# Homework Help: Problem with set of inside proofs

1. Mar 27, 2013

### trenekas

I have a problem. Here is the task. Need to prove all these claims:

I was able to prove only one and half of them.

b) Let A$\subset$B and x $\in$ A°. It mean that there is ε>0 that Oε(x)$\subset$A. And it mean that Oε(x)$\subset$A$\subset$B. And that mean that x$\in$B, what I need to prove.

c) (A°)°$\subset$A° it follows from a. if i could prove that :D
How to prove A°$\subset$ (A°)° i dont know. tried to apply definition but nothing goes on.

Can you give me some advise which way i need to go?

Last edited: Mar 27, 2013
2. Mar 27, 2013

### Zondrina

Part (a) says that the set of interior points of a set is a subset of the original set. This one really shouldn't be too difficult.

Suppose $x \in A°$. You want to somehow show that $x \in A$. Think about delta neighborhoods around x.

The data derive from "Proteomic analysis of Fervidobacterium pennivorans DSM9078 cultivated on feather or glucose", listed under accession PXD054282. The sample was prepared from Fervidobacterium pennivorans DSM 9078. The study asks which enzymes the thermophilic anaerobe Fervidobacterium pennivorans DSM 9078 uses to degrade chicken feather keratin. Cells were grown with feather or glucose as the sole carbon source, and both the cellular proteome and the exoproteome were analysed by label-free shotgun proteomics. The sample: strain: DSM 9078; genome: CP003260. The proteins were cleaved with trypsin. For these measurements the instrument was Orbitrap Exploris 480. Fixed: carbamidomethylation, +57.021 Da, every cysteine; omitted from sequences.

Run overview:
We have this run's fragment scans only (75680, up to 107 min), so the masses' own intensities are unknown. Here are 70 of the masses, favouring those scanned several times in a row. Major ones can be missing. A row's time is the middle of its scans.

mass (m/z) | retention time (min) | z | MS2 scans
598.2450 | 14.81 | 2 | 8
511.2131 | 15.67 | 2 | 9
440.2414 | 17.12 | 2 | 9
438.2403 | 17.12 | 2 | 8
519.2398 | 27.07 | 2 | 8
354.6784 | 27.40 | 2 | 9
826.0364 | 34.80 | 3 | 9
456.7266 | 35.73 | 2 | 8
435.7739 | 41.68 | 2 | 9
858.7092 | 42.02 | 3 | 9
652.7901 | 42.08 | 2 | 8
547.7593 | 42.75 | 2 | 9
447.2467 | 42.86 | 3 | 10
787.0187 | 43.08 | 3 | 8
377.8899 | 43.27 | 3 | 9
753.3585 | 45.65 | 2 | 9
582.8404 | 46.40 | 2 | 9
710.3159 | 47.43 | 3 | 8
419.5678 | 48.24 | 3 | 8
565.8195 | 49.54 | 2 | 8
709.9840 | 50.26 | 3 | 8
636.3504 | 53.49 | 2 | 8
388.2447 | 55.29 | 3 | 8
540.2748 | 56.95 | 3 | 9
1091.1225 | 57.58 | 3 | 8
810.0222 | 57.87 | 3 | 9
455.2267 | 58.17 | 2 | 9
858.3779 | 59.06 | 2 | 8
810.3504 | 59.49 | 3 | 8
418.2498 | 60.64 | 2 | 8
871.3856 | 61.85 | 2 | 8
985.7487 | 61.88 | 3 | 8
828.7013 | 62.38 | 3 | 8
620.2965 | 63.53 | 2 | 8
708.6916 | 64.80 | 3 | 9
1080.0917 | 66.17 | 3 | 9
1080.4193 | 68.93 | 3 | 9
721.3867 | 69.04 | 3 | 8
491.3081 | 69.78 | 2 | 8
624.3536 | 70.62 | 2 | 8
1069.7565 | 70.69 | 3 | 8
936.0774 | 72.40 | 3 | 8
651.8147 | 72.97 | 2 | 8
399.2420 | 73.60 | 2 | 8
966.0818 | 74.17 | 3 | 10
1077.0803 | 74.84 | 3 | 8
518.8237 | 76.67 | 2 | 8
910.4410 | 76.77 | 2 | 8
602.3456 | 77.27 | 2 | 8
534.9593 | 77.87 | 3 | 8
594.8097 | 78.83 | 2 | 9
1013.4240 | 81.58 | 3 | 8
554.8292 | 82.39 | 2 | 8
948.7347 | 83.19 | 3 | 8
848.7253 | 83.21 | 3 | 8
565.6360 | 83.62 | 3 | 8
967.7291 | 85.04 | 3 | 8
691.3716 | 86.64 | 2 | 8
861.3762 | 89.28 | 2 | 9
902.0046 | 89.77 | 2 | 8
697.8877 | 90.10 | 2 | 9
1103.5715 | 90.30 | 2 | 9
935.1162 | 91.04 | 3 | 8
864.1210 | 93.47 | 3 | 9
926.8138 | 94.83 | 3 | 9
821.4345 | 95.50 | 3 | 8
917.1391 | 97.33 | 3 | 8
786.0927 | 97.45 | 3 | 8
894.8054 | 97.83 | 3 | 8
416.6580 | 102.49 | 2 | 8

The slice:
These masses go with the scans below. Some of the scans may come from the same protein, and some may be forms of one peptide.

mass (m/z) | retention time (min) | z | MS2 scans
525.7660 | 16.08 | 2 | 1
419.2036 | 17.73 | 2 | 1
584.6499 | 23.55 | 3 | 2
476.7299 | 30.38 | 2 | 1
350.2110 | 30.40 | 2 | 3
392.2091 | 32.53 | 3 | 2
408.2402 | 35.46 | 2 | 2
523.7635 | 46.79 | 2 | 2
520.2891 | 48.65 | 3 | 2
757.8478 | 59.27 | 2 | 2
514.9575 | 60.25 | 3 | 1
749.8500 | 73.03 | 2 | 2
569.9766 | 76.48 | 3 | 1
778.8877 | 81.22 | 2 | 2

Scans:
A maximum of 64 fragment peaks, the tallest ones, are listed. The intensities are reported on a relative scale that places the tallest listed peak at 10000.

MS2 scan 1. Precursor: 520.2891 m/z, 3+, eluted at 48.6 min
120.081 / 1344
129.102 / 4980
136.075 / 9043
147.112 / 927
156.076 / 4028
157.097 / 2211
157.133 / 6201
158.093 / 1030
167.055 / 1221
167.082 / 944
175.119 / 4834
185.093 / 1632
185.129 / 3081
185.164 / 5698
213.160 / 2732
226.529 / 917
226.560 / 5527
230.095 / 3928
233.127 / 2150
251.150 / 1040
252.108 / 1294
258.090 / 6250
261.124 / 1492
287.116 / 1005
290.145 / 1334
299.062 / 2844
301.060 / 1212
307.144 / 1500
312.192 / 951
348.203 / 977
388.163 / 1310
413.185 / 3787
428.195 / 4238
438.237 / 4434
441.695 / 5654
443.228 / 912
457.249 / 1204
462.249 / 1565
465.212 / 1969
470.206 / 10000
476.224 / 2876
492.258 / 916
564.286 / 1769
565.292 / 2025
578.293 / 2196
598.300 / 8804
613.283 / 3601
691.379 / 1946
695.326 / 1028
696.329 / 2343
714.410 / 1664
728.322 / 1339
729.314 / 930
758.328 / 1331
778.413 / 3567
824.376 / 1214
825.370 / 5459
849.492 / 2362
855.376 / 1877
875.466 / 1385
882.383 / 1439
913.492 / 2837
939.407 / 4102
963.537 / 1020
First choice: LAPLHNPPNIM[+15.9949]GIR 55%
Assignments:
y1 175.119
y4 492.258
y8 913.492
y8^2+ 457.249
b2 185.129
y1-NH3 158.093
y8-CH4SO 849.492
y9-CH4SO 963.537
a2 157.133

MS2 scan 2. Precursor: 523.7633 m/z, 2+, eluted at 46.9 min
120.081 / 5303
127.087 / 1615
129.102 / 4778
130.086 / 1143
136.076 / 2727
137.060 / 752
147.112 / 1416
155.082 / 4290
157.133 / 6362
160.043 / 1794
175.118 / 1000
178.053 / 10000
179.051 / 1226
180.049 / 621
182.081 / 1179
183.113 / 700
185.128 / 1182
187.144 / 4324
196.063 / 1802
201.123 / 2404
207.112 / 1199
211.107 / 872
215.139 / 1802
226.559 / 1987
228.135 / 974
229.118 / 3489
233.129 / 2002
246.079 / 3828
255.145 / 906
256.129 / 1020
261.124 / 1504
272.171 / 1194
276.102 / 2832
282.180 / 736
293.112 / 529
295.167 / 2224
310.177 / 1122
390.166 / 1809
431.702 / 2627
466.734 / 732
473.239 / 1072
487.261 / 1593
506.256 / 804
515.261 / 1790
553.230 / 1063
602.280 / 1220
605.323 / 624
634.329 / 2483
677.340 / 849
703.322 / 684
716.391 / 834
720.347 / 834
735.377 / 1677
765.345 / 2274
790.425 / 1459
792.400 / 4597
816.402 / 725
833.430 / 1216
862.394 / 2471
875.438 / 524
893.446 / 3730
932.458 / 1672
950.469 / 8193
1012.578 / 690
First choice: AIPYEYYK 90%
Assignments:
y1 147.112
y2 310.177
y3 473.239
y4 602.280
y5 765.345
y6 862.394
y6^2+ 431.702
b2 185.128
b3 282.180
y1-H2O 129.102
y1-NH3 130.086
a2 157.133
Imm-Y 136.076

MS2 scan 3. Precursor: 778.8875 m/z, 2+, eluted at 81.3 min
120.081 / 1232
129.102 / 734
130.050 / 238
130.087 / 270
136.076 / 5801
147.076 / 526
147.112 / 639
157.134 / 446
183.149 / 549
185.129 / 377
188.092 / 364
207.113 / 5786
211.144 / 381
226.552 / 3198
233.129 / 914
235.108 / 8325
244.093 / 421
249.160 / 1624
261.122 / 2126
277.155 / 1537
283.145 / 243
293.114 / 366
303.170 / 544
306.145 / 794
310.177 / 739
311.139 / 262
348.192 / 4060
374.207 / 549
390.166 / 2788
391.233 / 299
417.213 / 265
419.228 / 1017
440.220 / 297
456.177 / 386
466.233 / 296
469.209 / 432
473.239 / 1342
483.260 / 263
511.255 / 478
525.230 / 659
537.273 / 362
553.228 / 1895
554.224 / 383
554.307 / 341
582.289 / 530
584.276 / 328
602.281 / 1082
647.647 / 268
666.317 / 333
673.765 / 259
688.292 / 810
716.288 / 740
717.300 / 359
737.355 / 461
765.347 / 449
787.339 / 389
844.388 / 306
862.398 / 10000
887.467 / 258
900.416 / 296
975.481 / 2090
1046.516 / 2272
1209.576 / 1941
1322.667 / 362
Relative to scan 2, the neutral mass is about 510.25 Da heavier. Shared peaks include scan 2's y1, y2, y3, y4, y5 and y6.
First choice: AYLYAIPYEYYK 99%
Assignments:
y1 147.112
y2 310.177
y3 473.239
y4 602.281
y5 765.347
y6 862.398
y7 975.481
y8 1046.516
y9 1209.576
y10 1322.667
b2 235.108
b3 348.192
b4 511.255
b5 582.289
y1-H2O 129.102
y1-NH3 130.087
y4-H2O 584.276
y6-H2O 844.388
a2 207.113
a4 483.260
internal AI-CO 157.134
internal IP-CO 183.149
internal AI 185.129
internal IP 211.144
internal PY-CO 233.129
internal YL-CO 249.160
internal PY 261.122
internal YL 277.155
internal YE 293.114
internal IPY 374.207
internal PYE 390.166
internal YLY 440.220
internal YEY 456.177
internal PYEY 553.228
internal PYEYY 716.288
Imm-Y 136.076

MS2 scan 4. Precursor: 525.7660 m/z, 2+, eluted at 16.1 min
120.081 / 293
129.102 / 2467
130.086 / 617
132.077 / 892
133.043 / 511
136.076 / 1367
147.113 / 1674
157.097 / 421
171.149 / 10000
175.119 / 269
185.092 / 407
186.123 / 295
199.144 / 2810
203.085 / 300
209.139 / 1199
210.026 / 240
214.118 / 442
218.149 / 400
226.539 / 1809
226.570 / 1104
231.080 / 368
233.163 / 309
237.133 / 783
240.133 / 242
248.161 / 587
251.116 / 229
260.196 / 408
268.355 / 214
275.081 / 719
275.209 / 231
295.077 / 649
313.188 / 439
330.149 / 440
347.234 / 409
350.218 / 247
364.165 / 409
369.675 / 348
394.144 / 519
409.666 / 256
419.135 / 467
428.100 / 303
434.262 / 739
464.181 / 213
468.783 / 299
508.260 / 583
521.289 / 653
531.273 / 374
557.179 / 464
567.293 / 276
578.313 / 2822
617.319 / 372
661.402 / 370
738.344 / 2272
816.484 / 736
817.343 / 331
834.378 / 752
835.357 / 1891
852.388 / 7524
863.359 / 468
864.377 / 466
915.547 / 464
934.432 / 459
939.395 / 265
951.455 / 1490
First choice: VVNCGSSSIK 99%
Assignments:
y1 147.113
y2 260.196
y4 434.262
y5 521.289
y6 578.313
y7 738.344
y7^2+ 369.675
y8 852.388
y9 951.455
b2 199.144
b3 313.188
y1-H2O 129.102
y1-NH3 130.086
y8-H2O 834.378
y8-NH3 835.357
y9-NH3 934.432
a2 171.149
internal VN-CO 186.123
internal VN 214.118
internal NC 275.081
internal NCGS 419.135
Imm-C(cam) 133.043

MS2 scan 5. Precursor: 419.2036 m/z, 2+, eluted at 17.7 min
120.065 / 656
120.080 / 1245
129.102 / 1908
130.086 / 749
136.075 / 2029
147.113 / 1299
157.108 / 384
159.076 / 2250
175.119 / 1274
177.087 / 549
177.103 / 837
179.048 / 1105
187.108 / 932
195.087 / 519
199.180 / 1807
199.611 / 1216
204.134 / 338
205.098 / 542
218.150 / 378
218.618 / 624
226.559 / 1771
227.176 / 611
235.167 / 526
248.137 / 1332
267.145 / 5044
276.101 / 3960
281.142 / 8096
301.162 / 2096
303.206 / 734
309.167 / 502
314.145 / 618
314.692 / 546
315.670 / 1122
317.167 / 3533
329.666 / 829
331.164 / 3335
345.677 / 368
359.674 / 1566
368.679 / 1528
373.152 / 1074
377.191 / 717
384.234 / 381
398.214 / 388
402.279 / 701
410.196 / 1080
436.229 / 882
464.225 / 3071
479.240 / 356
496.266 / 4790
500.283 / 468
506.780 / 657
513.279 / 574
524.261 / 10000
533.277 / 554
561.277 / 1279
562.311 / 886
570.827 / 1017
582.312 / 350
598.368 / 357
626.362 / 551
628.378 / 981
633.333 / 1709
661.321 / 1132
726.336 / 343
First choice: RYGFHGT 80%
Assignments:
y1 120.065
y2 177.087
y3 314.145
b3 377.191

3. Mar 27, 2013

### trenekas

Yeah. a) i proved but wasnt sure if it correct. but second part of c, d and e are to difficult. I have no idea from what need to start

4. Mar 27, 2013

### trenekas

And also i want you ask very similar question. I think i proved this, but want to know if it correct or not.

The task: Need to prove that open rectangle ([a,b]):={x$\in$R^d: a<x<b}=(a1,b1)x...x(ad,bd) is open set.
I think i can prove that every interval of this set is open and that means that all set is open? Correct? :) if that is true so all that intervals R\(a1,b1) ... R\(ad,bd) is closed. And according to one theorem which i found in my teacher book it mean that intervals (a1,b1), (a2,b2)... (ad,bd) are open.